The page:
But it was needful that to the wasted stone which guards the bridge Florence should offer a victim in her last days of peace
He was referring to the assassination of young Buondelmonte de 'Buondelmonti, on the day of his wedding. Ancient chronicles speak of a rumour ending in a murder that divided the city into two factions. In a banquet offered by Mazzingo Tegriti to celebrate his elevation to knighthood, a jester took a plate away from one of the guests. He ended up in an altercation with another diner with plenty of thrown dishes. From here it became a terrific brawl in which Buondelmonte de 'Buondelmonti wounded Oddo Arrighi. To repair the foul deed, Buondelmonte was forced to marry Arrighi’s niece, the daughter of Lambertuccio Amidei. Peace attained through the contract of engagement, the wedding date was set for 11 February 1216. Except that, to the great scorn of the bride and her family, on the morning of the wedding, not only did the groom not show up, but he went to ask for the hand of Forese Donati’s daughter. The Arrighi’s reaction was terrible. Mosca de 'Lamberti said - in the words of Villani - the famous phrase "What's done is done," meaning that young Buondelmonte was as good as dead. And so it was done. A few months later on Easter Sunday, while Buondelmonte crossed the bridge on horseback, conspirators waited for him to pass and beat him with clubs and swords. From that day on, one trouble after another dragged on for nearly a century. The city was divided into two factions that later regrouped under the Guelphs and the Ghibellines.
Here, in Via Por Santa Maria, stands the Amidei Family tower, an ancient family knighted by Ugo di Toscana. The Amidei were very active during the Crusades. The tower is located near where the town gate Di Santa Maria once stood in the ancient city walls, and which gave the street its name. The Amidei were Ghibellines and participated in the battle of Montaperti, but in 1268, after Benevento, were exiled permanently and never returned to Florence. The tower, called "La Bigonciola" (perhaps in a Guelph mockery that alluded to the somewhat squat tower that was wider at the top than at the base, or perhaps alluded metaphorically to the pulpit: the seat of the Amidei family was a sounding board and they were spokesmen for the Ghibellines) is also called “of the lions” thanks to the presence of the two marble lion heads that decorate it. This tower was restored in 1920 and miraculously remained standing during the German bombing of 1944.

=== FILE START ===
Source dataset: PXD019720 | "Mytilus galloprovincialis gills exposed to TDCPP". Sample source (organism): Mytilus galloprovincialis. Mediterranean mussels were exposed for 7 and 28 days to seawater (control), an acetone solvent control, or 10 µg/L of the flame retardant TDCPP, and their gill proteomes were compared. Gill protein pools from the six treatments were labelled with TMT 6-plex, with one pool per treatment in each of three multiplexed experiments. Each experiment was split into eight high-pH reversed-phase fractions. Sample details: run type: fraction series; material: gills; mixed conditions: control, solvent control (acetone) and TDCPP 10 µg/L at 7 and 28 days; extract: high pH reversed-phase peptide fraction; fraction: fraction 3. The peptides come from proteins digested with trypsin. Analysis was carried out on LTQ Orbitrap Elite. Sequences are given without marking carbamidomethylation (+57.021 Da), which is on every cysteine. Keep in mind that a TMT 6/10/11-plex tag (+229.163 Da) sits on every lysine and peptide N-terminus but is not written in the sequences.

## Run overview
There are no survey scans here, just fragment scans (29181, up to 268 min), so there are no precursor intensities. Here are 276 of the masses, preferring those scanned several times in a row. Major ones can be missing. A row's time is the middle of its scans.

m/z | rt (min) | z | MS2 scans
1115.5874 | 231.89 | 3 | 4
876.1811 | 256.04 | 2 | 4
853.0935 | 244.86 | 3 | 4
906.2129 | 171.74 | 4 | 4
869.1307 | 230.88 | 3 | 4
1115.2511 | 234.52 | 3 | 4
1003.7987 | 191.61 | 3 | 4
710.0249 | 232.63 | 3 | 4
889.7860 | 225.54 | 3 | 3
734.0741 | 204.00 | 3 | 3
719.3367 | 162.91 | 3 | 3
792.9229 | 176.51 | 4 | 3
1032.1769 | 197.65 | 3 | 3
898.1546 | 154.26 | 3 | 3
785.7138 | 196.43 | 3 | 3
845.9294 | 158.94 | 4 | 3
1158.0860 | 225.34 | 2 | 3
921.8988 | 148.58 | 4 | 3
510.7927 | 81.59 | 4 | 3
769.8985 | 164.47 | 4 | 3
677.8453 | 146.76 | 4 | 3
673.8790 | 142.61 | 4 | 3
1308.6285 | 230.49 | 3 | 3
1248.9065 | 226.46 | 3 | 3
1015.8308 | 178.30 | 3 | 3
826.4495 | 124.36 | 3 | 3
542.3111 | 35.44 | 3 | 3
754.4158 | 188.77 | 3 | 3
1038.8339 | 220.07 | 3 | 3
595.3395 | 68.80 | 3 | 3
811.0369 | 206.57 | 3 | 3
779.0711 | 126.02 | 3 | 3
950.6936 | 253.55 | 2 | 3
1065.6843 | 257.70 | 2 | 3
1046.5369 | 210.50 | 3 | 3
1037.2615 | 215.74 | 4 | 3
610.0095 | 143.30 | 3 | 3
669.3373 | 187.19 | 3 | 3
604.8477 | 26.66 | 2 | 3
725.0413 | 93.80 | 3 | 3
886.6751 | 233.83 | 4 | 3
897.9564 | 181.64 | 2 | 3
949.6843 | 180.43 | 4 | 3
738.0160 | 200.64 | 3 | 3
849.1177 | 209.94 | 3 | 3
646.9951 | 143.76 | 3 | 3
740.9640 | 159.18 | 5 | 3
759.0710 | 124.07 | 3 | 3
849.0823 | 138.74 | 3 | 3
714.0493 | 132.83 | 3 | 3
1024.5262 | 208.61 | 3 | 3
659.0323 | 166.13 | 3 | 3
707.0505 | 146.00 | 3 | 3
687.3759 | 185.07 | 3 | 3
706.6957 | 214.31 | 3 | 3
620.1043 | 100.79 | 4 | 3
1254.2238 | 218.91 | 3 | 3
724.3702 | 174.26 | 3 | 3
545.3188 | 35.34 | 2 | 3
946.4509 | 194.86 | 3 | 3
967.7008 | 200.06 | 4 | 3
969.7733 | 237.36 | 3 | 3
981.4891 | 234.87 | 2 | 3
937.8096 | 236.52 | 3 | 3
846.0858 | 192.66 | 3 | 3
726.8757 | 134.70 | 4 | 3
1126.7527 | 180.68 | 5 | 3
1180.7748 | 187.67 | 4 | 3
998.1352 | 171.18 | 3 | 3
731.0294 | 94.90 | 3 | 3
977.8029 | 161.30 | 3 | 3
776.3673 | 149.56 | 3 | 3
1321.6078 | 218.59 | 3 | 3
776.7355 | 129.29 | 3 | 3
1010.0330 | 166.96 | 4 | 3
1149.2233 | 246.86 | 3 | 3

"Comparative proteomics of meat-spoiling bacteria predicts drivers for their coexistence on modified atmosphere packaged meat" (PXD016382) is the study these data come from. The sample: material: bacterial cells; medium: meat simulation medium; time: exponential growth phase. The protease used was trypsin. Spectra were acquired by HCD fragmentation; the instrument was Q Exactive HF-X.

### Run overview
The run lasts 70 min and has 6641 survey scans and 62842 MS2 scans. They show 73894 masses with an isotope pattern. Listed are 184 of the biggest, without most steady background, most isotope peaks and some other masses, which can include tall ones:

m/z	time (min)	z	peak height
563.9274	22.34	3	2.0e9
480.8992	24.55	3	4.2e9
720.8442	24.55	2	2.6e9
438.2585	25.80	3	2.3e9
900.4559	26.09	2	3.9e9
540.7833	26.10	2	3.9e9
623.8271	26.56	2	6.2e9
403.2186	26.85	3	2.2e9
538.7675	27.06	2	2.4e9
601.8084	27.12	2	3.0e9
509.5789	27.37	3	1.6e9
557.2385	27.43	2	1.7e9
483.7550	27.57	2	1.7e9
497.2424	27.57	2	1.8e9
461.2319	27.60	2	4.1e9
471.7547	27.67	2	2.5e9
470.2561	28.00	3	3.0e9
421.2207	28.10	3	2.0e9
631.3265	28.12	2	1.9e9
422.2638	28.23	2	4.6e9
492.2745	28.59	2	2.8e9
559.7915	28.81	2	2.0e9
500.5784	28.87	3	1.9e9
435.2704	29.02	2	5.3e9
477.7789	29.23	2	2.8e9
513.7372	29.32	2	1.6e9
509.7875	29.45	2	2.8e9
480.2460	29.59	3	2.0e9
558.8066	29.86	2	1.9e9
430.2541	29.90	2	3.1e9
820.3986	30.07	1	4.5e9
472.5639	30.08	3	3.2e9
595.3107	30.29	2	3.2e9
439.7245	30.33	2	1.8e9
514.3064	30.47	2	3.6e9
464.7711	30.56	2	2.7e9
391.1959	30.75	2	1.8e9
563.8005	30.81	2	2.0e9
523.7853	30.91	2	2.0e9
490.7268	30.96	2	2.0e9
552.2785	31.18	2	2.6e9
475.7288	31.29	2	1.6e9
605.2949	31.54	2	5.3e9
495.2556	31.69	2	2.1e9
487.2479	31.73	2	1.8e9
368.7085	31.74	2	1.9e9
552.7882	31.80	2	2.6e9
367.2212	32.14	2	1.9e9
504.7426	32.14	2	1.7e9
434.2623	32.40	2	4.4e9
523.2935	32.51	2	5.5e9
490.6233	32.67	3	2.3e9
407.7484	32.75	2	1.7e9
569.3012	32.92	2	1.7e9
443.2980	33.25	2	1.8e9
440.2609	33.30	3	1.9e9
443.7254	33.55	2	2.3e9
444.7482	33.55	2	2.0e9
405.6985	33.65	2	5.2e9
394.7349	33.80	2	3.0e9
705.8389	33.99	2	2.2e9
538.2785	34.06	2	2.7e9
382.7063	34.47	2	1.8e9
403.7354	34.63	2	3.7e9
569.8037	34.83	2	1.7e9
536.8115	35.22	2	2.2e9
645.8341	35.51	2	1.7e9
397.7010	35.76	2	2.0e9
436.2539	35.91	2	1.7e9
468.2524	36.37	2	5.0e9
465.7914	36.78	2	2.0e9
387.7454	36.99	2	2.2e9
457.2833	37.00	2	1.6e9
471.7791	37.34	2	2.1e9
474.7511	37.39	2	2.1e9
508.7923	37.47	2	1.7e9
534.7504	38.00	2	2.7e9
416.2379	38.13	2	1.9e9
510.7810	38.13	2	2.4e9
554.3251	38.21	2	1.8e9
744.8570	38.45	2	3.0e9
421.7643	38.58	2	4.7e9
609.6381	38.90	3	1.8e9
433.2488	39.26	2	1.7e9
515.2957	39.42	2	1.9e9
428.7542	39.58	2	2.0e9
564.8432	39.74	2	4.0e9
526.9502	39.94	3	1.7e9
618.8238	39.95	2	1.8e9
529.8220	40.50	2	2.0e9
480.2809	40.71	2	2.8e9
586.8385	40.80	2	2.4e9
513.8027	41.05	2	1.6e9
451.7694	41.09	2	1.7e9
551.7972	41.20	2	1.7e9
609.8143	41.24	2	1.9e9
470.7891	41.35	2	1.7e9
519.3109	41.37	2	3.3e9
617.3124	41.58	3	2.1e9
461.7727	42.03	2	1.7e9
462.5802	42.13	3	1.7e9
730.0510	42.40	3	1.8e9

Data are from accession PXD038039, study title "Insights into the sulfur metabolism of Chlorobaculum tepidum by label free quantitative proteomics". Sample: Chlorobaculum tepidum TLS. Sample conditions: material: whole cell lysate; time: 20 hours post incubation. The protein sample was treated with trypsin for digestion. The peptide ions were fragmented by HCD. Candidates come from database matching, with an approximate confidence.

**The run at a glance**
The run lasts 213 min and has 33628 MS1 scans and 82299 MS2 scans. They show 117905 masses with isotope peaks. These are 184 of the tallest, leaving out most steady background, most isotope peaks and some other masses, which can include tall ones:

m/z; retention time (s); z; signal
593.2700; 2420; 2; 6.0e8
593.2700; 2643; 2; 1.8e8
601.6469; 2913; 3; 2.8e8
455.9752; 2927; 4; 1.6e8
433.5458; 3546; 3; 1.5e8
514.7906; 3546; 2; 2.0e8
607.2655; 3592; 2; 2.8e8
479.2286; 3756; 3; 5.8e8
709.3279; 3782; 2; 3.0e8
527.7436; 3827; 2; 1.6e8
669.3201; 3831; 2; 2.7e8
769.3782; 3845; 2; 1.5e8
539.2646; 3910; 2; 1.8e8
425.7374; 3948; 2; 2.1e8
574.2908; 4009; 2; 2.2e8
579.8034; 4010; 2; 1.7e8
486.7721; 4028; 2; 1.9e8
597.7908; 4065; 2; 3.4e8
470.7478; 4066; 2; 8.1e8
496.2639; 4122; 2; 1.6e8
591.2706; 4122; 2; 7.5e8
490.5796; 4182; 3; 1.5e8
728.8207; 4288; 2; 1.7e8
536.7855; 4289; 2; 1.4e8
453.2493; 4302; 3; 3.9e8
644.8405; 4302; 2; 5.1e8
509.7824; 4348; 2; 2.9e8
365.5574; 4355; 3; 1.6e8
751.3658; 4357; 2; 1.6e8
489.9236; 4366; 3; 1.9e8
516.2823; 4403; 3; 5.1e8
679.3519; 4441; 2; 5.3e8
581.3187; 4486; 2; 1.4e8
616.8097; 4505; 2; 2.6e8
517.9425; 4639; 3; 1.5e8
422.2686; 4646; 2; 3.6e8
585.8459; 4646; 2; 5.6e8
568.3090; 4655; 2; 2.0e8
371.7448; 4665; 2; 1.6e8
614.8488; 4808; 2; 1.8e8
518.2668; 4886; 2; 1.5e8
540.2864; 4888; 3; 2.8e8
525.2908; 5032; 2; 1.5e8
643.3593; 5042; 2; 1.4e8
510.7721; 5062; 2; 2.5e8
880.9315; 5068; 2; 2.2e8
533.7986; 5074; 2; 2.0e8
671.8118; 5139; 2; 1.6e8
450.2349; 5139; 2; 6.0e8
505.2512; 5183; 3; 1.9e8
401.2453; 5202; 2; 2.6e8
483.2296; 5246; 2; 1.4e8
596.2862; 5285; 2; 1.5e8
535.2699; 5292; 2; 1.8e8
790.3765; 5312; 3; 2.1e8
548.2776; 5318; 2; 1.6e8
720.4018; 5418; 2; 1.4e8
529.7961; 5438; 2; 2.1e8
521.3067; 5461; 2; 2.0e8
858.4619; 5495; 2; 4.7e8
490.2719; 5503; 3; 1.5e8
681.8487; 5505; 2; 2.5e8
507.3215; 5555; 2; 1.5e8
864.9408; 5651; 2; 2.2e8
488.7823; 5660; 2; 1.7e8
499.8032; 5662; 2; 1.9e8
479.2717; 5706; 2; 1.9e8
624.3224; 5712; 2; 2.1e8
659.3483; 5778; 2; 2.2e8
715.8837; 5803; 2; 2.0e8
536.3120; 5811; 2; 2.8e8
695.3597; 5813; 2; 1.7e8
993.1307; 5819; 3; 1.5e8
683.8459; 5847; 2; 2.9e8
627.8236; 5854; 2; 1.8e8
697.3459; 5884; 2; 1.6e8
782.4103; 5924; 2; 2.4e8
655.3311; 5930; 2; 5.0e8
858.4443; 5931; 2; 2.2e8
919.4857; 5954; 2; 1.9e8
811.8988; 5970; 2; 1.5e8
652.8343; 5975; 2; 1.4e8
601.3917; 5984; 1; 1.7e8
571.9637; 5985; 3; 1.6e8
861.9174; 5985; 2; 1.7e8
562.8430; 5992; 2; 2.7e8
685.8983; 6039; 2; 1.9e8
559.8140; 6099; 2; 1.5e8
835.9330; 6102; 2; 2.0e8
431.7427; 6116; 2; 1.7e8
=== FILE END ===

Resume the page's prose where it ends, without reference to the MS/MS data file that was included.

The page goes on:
In front of this church is a description of its history, in particular the wedding of a young Buondelmonti to a young girl from the Donati family.
The Buondelmonti were - as it’s said- an ancient noble family who ruled Monte Buoni, urbanised into Florence in 1135. They fought at Montaperti for the Guelphs. But to attain public office, which was no longer accessible to nobles, they became ‘of the People’ and changed their name to Da Montebuoni, enrolling in the Art guilds. The family died out in 1845. The tower in Via delle Terme, although decapitated, like almost all Florentine towers from the thirteenth century, is still easily distinguishable for its height and narrow shape, and its present appearance is very faithful to the original thirteenth century form. The ground floor has an opening topped by a double arch, while the upper floors have five high and narrow windows of different sizes. In Borgo Santi Apostoli, in front of number 6, is a plaque marking the murder of Buondelmonte de 'Buondelmonti with Dante’s verses.
The tour will continue far as the ancient church of San Biagio, where in 1216 the families adverse to Buondelmonte met to discuss what to do before deciding to murder the young man. It’s here that a group member, Mosca Lamberti, voiced the famous phrase: "What's done is done" in the sense that, making a decision, however drastic, is still be better than wallowing in stalemate and indecision.
Florence of the Divine Comedy reconstructed through tombstone inscriptions with Dante quotes to help us to understand how Dante read and interpreted the city and how he repeatedly used it in his dizzying spiritual, theological and literary architecture. In doing so he elevated it to the rank of universal archetype, where its urban dimension takes the form of a spiritual path where the feet and the soul follow the same rhythm.